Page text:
Food and Agriculture Organization of the United Nations
    FAO Data Lab

    News digest - 05.06/07/2020

    Selected daily news on food chain disruptions and countries responses to the COVID-19 impact on food chains.

    Zimbabwe fisher
    ©FAO/Brent Stirton


    Agriculture workers, smallholder farmers and small food businesses are still facing major COVID-related difficulties in the United States and in Ghana. 32% of all people that tested positive for COVID-19 in Oregon are Hispanic, and most of them are agriculture workers that were not granted sufficient protection against the spread of coronavirus, while all restaurants were allowed to reopen in Michigan while facing serious issues with underemployment as the social unrest surrounding the Black Lives Matter movement increased concerns among some of the African American employees. In Ghana, most smallholder farmers were excluded from the government’s alleviation programme as they don’t register their activities.

    Coronavirus: Smallholder farmers face daunting prospects

    Despite facing various challenges posed by the coronavirus pandemic (namely, disruptions in market linkage, slowdowns in production, restrictions on movement), Ghana’s government’s Coronavirus Alleviation Programme excludes smallholder farmers as they do not register their activities or keep records of transactions. Therefore, the country’s farmers recorded many post-harvest losses, and at the same time they haven’t been able to recover from them.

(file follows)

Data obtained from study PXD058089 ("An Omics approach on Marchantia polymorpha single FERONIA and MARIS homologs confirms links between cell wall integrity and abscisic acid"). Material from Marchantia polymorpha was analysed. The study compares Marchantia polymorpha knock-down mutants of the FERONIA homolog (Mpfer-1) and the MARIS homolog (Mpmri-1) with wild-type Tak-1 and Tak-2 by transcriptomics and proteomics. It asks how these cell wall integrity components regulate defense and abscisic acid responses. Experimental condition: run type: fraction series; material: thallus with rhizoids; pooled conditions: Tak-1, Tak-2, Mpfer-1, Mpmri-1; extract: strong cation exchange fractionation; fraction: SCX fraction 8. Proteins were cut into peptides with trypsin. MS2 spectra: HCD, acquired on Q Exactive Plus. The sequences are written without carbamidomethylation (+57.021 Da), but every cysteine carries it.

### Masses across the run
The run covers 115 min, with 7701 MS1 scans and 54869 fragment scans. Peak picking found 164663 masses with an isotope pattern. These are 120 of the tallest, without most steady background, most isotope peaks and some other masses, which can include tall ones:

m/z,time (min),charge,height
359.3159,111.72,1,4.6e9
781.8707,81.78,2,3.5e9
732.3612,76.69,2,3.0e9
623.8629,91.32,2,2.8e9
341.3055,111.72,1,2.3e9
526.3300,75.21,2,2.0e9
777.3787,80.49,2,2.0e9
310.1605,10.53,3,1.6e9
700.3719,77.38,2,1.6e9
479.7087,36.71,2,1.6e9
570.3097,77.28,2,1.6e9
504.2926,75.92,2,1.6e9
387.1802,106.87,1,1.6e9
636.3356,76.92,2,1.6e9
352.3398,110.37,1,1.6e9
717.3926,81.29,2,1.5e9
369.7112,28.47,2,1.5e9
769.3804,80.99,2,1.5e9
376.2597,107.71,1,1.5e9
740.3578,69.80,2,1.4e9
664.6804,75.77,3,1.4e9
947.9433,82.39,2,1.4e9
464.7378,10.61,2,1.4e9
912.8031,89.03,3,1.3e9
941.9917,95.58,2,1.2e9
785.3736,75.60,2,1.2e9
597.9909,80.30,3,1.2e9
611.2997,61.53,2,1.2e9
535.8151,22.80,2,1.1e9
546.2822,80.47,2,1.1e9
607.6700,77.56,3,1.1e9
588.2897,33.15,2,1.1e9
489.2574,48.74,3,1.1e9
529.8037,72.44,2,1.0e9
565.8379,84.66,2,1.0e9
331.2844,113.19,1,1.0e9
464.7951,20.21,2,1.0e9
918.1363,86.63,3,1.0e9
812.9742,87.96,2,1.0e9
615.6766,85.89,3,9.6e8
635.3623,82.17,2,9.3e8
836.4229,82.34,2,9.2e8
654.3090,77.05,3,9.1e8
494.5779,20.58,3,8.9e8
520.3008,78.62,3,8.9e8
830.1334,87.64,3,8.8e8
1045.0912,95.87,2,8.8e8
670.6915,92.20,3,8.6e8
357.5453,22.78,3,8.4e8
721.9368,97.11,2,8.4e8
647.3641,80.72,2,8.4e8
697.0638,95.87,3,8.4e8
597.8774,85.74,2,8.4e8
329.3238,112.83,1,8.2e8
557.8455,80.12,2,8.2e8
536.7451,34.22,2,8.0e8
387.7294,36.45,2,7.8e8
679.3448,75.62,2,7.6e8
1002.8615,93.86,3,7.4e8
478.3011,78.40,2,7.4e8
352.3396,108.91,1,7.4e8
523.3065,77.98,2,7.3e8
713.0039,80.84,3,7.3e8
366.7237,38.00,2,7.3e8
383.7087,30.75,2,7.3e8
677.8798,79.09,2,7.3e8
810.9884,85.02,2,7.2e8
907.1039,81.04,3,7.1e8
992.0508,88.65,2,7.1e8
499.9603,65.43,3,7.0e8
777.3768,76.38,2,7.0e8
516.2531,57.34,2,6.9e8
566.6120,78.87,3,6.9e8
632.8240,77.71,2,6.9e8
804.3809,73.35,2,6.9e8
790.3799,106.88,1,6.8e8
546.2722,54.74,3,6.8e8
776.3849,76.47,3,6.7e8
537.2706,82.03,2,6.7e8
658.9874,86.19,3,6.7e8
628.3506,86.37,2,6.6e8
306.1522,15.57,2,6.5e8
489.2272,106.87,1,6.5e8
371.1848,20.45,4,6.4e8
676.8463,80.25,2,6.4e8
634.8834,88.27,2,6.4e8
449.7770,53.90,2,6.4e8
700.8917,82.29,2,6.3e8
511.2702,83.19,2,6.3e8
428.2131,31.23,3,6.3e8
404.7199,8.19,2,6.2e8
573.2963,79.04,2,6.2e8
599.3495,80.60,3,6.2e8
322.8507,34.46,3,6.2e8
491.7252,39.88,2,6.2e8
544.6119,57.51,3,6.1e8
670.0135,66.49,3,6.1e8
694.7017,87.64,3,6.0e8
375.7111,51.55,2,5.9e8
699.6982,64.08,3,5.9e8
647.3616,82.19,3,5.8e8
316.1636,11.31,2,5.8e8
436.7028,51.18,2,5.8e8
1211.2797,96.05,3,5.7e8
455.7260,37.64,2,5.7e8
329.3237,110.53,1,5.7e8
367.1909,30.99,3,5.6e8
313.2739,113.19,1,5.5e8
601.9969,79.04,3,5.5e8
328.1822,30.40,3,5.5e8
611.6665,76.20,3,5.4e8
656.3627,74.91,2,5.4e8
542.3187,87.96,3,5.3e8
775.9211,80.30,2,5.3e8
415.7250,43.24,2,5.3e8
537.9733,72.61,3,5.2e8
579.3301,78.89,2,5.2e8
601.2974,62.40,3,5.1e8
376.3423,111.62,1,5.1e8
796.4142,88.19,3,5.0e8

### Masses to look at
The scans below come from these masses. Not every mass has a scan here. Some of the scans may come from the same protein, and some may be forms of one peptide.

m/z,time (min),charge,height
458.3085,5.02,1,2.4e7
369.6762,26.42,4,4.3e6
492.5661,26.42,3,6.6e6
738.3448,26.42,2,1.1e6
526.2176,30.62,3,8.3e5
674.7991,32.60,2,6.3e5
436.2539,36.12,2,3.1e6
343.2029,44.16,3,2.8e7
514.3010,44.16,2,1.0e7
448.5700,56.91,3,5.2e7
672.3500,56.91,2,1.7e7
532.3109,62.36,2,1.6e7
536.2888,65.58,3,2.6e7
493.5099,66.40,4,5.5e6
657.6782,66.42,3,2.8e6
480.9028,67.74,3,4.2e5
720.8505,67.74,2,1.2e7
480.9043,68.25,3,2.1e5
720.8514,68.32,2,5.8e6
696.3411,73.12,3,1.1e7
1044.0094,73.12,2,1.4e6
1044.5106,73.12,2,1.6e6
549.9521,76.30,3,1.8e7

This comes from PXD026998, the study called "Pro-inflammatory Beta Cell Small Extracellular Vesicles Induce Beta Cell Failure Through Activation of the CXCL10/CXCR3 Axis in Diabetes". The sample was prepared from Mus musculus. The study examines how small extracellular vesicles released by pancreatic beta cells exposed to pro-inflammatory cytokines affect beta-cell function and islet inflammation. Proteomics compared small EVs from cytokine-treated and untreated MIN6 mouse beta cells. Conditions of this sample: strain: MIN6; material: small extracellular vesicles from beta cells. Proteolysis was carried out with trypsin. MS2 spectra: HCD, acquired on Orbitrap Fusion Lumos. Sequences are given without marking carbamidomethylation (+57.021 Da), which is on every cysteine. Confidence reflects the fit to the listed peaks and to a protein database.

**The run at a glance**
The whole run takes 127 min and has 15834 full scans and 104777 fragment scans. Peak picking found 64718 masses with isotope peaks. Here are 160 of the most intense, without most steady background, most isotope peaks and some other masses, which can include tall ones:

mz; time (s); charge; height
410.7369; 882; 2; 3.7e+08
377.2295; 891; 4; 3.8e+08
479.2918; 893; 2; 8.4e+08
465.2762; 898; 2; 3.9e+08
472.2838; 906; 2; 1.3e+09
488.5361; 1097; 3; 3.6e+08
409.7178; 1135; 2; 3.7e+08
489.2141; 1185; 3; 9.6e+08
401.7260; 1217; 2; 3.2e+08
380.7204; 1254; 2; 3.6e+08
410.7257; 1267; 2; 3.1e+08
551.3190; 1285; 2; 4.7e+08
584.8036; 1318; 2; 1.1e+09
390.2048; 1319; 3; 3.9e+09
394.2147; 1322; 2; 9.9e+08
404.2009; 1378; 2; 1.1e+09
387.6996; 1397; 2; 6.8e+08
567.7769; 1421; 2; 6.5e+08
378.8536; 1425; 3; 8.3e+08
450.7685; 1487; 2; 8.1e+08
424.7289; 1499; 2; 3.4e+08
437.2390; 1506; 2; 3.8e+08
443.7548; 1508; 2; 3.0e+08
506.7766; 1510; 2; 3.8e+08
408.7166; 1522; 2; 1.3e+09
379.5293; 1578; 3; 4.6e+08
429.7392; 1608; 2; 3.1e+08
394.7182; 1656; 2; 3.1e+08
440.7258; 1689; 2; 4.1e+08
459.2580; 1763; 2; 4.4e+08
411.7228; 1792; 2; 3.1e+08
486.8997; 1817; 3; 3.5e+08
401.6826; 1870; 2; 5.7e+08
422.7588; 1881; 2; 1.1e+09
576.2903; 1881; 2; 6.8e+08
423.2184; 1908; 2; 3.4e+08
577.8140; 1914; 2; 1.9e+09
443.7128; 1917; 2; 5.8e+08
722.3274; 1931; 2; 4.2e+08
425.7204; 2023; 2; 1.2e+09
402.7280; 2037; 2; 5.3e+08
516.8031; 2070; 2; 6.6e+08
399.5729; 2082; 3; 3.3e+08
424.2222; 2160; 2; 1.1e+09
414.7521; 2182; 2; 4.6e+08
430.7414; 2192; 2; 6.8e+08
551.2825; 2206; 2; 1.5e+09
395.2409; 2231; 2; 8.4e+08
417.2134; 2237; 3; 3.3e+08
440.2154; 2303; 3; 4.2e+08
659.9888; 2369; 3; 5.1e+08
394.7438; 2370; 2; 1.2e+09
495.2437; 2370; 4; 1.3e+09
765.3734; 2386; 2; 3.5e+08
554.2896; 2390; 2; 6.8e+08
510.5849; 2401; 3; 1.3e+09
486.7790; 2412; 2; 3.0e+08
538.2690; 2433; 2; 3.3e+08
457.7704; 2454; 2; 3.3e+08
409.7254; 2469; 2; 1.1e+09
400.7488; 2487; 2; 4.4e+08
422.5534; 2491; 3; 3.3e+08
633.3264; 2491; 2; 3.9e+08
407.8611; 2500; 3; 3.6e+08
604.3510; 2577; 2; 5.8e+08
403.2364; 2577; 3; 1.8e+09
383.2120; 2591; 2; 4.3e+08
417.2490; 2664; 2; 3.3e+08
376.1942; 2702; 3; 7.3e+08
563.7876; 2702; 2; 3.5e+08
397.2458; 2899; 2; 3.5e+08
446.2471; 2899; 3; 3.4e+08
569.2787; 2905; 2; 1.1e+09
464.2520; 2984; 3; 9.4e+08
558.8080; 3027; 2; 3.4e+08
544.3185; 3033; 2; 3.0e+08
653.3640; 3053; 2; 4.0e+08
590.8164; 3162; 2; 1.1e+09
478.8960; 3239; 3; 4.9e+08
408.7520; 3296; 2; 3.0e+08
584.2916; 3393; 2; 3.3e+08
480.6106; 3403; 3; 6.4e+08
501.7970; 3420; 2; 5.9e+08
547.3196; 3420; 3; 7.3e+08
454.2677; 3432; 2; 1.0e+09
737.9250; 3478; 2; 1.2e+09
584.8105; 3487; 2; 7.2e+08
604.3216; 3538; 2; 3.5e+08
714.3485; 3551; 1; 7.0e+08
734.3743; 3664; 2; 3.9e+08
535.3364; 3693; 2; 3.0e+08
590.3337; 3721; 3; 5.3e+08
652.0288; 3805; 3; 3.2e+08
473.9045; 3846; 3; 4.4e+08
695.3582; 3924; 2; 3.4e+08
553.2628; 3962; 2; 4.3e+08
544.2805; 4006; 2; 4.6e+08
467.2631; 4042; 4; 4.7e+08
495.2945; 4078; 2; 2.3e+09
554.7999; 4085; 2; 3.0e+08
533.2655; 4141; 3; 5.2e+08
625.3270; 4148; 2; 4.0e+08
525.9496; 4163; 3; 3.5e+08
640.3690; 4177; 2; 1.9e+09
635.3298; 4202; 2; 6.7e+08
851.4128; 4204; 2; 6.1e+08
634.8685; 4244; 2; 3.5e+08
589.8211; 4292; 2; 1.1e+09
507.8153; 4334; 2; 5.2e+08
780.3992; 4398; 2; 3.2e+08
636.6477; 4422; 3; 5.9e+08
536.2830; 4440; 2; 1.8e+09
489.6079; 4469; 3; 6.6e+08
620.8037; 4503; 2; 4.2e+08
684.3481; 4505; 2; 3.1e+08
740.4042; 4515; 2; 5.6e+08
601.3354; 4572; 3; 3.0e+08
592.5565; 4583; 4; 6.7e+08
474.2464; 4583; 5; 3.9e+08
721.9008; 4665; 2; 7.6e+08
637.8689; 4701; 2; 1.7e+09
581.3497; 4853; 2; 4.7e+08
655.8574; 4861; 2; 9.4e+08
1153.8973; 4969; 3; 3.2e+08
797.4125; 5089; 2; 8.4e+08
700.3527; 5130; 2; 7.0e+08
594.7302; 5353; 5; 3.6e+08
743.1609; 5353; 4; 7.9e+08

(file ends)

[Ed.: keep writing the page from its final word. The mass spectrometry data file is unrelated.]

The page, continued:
Vulnerables, pero no olvidados

    Around 160.000 Hispanic temporary agriculture workers get to Oregon to harvest blackberries, pears and beetroots. During the current public health crisis, their contribution to keep stores supplied was fundamental; however, they were not provided with adequate protection, and this is proved by the fact that 32% of all people that tested positive for COVID-19 in Oregon are Hispanic. Furthermore, they are more likely to pass away once infected.



    Small businesses in the food system ‘maintaining’ as COVID-19 fallout continues

    In the absence of most public events, many small restaurants and other food businesses are still struggling to recover from COVID-related losses determined by increased prices and limited supply of products. After being allowed to reopen, restaurants now find themselves in a new phase of the pandemic. However, different owners remarked that it has been difficult to keep their employees; particularly the African Americans, as a result of the social unrest determined by the Black Lives Matter movement and the disproportionate effect of COVID-19 on the Black community in the US.




    Wheat prices fell in Russia, where local farmers may be nudged into quickly selling their harvest, before the new crop. Over the last 12 months, the prices of wheat decreased in Argentina, too, where the Agricultural Foundation for Argentina’s Development (Fundación Agropecuaria para el Desarrollo de la Argentina) estimated that the State’s participation in the agricultural income amounts to 68.3% on average. In Nepal’s food markets, the trader’s price gouging and the persistent rains recently determined a rise in the prices of various vegetables.